Editor's Note: Last spring big-mountain snowboarding legend Jeremy Jones set out with two-time Olympian Elena Hight on an ambitious foot-powered expedition across California’s John Muir Wilderness. Jeremy documented the journey in a travel journal that recounts their nine-day mission. What follows is his entry from the day 6 of filming for Ode To Muir with photos and videos he captured along the way.
Jeremy captures the stunning alpenglow on the line the crew rode during their sixth day in the John Muir Wilderness.
“How glorious a greeting the sun gives the mountains!” - JOHN MUIR
We are starting to get in to the surreal, “dream state” stage of the trip. We find our pace, we wake in the twilight hours, ease into the day with a casual coffee talk waiting for sun to reach camp, pack our gear, saddle our packs and settle into and start our day of walking and riding until we run out of daylight. We are deliberately moving slow as we climb up the ridge above camp. On long trips I never like to rush the pace. Every line has a estimated drop in time and I pad the schedule so we are not rushing. Rushing burns too much energy and limits our ability to climb all day everyday. This mornings climb is spectacular right from the start do to our high camp. We leave camp in crampons and quickly gain the upper plateau in half the time as anticipated. The snow on our intended line needs more time to soften so we take the opportunity to climb the broad snowcapped peak to our left.
The only thing in sight for Jeremy and Elena were vast mountains and epic lines. Nick Kalisz photo.
As I approached the peak my breath becomes short, knees start to shake, spine starts to tingle do to the new horizon that is about to greet me. The view shakes me. It is like getting a lightning bolt to my soul. A proud, stand alone peak with a steep north east face falling from its summit explodes from the infinite landscape. The hundreds of other peaks mean nothing. I see nothing else. It is like seeing your eternal soul mate in an ocean of people. A tractor beam highlights the perfectly triangular, perfectly sized – just plain perfect peak. No doubt our plan has changed. We have a new objective, new camp, new drainage, and a new path Things need to be figured out, details need to be adjusted. I scream. Nick and Elena join me. I let their eyes find it on their own. It does not take long, “look at that!”
The map ads clarity and answers to our questions and in 10 minutes we have a new plan for tomorrow. Example #127 of the benefits of being nimble in the mountains and why I do not spend much time pre planning trips. Pick an entry, pick an exit, decide how many days of supplies you want to carry and start walking.
Jeremy captures Elena and Nick Schneider hiking towards their next big line. Nick Kalisz photo.
Focus on today is regained and a few minutes later, Nick and Elena and I are spread out on a large open bowl hooting and howling next to each other while descending an unnamed 12,000 ft peak.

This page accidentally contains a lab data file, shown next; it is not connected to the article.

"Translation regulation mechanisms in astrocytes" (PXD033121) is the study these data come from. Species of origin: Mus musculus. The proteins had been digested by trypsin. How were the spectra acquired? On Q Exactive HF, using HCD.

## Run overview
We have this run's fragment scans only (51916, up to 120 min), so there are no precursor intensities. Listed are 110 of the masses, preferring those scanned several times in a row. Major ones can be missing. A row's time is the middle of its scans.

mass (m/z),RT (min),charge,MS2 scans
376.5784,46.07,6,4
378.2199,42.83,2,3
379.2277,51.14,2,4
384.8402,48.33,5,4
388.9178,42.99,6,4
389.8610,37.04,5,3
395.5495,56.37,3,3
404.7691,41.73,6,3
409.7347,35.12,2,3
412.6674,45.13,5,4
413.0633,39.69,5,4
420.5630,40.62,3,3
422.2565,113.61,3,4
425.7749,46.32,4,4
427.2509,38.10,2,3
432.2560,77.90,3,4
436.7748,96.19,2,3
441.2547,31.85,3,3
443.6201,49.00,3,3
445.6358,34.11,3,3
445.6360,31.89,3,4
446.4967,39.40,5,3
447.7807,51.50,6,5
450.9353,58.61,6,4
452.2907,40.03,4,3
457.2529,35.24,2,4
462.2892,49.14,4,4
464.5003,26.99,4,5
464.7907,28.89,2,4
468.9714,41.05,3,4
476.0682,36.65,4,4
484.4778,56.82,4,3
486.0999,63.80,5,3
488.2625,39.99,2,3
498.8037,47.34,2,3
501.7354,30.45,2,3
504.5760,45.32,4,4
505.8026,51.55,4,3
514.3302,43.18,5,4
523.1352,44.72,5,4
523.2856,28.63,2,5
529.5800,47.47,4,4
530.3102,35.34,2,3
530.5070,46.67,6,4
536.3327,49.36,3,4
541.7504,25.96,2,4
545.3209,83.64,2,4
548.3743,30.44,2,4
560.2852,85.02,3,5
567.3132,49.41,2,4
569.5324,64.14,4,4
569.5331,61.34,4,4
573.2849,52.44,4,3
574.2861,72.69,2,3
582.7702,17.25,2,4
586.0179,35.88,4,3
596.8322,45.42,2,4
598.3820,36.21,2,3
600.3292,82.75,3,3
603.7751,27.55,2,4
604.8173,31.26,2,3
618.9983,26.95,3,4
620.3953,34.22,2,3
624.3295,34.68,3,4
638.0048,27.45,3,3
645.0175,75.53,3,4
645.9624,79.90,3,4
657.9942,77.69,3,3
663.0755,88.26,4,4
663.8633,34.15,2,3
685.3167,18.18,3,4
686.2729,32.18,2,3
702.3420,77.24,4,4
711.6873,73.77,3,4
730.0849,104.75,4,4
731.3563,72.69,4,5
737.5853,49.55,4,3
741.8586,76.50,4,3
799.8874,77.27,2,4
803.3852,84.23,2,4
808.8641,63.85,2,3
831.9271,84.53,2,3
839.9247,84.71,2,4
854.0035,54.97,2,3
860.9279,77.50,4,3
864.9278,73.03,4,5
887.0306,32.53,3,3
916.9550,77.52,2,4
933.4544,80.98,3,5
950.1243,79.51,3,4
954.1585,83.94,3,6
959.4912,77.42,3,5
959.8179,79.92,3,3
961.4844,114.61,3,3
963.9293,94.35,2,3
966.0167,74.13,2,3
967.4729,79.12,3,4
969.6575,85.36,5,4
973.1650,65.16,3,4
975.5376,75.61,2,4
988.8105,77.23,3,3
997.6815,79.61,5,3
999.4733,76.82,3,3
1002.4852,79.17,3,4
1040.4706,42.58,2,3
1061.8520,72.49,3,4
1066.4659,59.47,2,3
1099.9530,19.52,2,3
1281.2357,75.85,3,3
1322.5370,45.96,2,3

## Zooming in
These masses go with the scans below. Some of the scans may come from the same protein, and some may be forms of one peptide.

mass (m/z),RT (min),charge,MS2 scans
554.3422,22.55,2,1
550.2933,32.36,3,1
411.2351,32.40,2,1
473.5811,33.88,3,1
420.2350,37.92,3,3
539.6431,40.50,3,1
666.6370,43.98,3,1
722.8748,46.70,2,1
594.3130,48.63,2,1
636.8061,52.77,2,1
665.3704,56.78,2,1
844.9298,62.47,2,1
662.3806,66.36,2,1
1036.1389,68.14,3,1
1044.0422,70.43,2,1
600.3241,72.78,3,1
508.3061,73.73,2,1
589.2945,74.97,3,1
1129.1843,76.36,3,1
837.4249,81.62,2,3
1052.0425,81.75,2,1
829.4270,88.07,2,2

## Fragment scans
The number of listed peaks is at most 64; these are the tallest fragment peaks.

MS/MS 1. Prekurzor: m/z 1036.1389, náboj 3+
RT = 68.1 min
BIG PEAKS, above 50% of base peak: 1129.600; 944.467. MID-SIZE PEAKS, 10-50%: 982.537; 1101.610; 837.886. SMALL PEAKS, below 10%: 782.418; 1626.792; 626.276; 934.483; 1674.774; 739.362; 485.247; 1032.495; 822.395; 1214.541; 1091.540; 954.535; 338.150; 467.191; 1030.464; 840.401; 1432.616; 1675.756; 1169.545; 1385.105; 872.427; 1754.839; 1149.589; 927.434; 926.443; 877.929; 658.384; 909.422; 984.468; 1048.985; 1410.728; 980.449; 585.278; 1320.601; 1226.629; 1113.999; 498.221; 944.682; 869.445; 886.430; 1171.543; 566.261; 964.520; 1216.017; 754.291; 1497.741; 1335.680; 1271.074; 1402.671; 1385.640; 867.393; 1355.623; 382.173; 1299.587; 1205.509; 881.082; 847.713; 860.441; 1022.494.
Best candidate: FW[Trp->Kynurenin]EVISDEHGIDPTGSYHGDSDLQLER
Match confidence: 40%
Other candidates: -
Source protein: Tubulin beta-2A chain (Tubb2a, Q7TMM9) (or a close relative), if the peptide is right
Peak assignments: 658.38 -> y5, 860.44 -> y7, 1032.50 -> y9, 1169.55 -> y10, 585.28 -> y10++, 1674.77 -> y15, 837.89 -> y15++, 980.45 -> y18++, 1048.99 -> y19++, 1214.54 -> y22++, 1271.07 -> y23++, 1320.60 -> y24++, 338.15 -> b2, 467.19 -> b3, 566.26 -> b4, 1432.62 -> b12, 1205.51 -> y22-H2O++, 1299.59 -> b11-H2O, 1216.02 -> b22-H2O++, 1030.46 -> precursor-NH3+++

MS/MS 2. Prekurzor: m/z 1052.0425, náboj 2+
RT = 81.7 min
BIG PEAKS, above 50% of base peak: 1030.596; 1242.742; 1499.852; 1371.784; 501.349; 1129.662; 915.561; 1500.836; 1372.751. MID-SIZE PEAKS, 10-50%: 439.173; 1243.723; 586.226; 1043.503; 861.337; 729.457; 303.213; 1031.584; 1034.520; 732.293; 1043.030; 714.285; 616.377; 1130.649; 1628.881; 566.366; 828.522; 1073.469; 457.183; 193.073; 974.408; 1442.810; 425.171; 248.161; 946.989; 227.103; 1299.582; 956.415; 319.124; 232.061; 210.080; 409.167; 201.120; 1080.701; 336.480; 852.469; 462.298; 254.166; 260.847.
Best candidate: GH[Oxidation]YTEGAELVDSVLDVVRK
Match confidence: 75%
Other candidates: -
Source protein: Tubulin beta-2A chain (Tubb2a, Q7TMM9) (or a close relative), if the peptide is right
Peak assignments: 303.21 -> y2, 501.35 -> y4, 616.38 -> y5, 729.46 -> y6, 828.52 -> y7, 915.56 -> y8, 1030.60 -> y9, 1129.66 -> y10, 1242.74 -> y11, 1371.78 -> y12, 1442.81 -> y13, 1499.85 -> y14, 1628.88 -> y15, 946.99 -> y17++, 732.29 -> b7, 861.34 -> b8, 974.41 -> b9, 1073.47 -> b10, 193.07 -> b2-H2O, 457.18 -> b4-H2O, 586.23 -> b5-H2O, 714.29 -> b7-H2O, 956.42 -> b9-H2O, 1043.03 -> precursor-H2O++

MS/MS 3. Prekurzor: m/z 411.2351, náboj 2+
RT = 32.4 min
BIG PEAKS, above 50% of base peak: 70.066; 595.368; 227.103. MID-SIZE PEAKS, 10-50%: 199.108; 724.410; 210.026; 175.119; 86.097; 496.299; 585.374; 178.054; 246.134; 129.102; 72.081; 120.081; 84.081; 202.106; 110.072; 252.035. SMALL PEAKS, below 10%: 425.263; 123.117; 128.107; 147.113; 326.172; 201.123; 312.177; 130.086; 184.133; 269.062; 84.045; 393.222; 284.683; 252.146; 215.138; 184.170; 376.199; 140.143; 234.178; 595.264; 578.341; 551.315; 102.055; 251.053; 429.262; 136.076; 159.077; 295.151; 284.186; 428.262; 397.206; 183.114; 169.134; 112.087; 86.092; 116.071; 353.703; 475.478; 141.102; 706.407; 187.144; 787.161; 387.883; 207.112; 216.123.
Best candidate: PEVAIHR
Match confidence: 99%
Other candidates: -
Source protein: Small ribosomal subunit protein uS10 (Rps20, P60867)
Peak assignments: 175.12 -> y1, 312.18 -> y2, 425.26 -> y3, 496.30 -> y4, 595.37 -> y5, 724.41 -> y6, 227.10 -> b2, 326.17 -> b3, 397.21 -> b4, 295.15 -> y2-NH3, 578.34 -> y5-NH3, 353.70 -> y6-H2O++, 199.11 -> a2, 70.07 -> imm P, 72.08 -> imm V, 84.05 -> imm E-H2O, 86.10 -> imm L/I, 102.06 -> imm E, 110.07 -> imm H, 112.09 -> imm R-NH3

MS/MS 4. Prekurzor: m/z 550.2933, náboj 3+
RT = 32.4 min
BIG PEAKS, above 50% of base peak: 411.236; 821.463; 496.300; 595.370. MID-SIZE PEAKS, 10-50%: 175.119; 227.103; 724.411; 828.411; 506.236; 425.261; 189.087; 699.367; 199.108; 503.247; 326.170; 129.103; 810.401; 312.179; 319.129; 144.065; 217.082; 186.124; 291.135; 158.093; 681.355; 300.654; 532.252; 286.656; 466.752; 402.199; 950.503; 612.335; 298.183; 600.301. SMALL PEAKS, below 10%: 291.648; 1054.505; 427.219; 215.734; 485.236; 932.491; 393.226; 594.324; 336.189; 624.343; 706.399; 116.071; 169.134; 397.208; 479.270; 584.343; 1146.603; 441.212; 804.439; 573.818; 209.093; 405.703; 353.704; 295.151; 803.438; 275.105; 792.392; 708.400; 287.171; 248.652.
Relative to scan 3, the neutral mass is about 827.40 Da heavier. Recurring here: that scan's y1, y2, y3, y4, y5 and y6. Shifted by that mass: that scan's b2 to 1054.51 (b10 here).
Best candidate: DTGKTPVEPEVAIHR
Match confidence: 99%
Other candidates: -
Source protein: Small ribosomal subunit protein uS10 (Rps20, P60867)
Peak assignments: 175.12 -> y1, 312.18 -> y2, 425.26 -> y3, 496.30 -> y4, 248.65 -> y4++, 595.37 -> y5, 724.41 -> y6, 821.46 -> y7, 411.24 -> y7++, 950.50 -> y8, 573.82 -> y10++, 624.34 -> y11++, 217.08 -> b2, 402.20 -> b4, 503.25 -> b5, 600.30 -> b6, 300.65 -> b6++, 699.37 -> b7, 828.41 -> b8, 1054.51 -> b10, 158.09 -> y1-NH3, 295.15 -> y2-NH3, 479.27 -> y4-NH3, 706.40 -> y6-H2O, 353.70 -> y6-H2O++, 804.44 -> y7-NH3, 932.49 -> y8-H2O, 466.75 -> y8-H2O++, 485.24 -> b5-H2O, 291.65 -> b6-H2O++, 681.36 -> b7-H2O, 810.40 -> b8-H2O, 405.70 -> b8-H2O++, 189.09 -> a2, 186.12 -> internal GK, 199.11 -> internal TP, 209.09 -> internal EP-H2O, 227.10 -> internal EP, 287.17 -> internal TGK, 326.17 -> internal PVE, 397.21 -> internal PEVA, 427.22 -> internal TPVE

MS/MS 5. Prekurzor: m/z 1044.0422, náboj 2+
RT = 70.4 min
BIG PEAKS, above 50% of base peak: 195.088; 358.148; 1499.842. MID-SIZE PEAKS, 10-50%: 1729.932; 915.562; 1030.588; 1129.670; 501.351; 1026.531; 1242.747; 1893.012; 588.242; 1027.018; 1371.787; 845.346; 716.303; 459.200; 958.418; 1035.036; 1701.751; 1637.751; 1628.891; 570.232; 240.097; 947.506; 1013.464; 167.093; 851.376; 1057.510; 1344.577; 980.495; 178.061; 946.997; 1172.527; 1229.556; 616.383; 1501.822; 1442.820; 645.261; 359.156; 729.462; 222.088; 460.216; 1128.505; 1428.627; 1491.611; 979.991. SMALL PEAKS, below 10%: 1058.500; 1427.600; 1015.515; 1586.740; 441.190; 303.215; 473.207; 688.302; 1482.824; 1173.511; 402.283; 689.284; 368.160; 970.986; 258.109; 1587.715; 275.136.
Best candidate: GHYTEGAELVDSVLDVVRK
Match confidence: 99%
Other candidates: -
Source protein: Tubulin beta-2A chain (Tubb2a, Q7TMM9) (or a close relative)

The fact that it is an unnamed peak is not unique or special in this landscape, for the majority of these peaks remains nameless. Looking North I see Dana barely visible 80 miles away. Between Dana and I the named peaks are easy to spot; Red Slate, Bloody, Banner, Mammoth and Ritter, rise above the masses. They are the outliers. They make up a small fraction of the mountains in my view. Doing a 180 degree to the South the same story, same ratio holds true. 95% of these mountains, unnamed – However, it is not for me to say who has stood on what or where someone has laid tracks.
These lands have seen footprints for thousands of years. First the Native Americans then the prospectors, sheep heerders and early explorers. Muir opened up the higher peaks, Snowshoe Thompson traversed the range in winter, Norman Clyde explored the more vertical realms and Brower and friends started making turns down the snowy flanks in springtime (research required).
Schneider leads Jeremy and Elena west.
Most applicable to what I am doing would be the Alan Bard generation. They focused on long traverses of the range in winter. This culminated with their ski traverse of the high peaks that they called the “Red Line.” This 150 mile highline still holds weight today. The traverse was committed to staying as high as possible on the crest of the range and it is not hard to imagine they pitched camp at our Red Slate or saddle camp. But did they take time out of their already ambitious itinerary to burn calories riding the steep faces of the lesser name peaks and faces I am now walking towards?
It is not for me to say. I am not here to put names to unnamed peaks, nor to stake my claim. The younger me would have wanted that attention, but I now see the value of keeping things fresh and unknown for the next generation.
Statistically speaking, it is safe to say we have made turns in places no one has ever turned – my guess is we are breaking ground when we ride these steep, technical lines of less prominent peaks.
- Jeremy Jones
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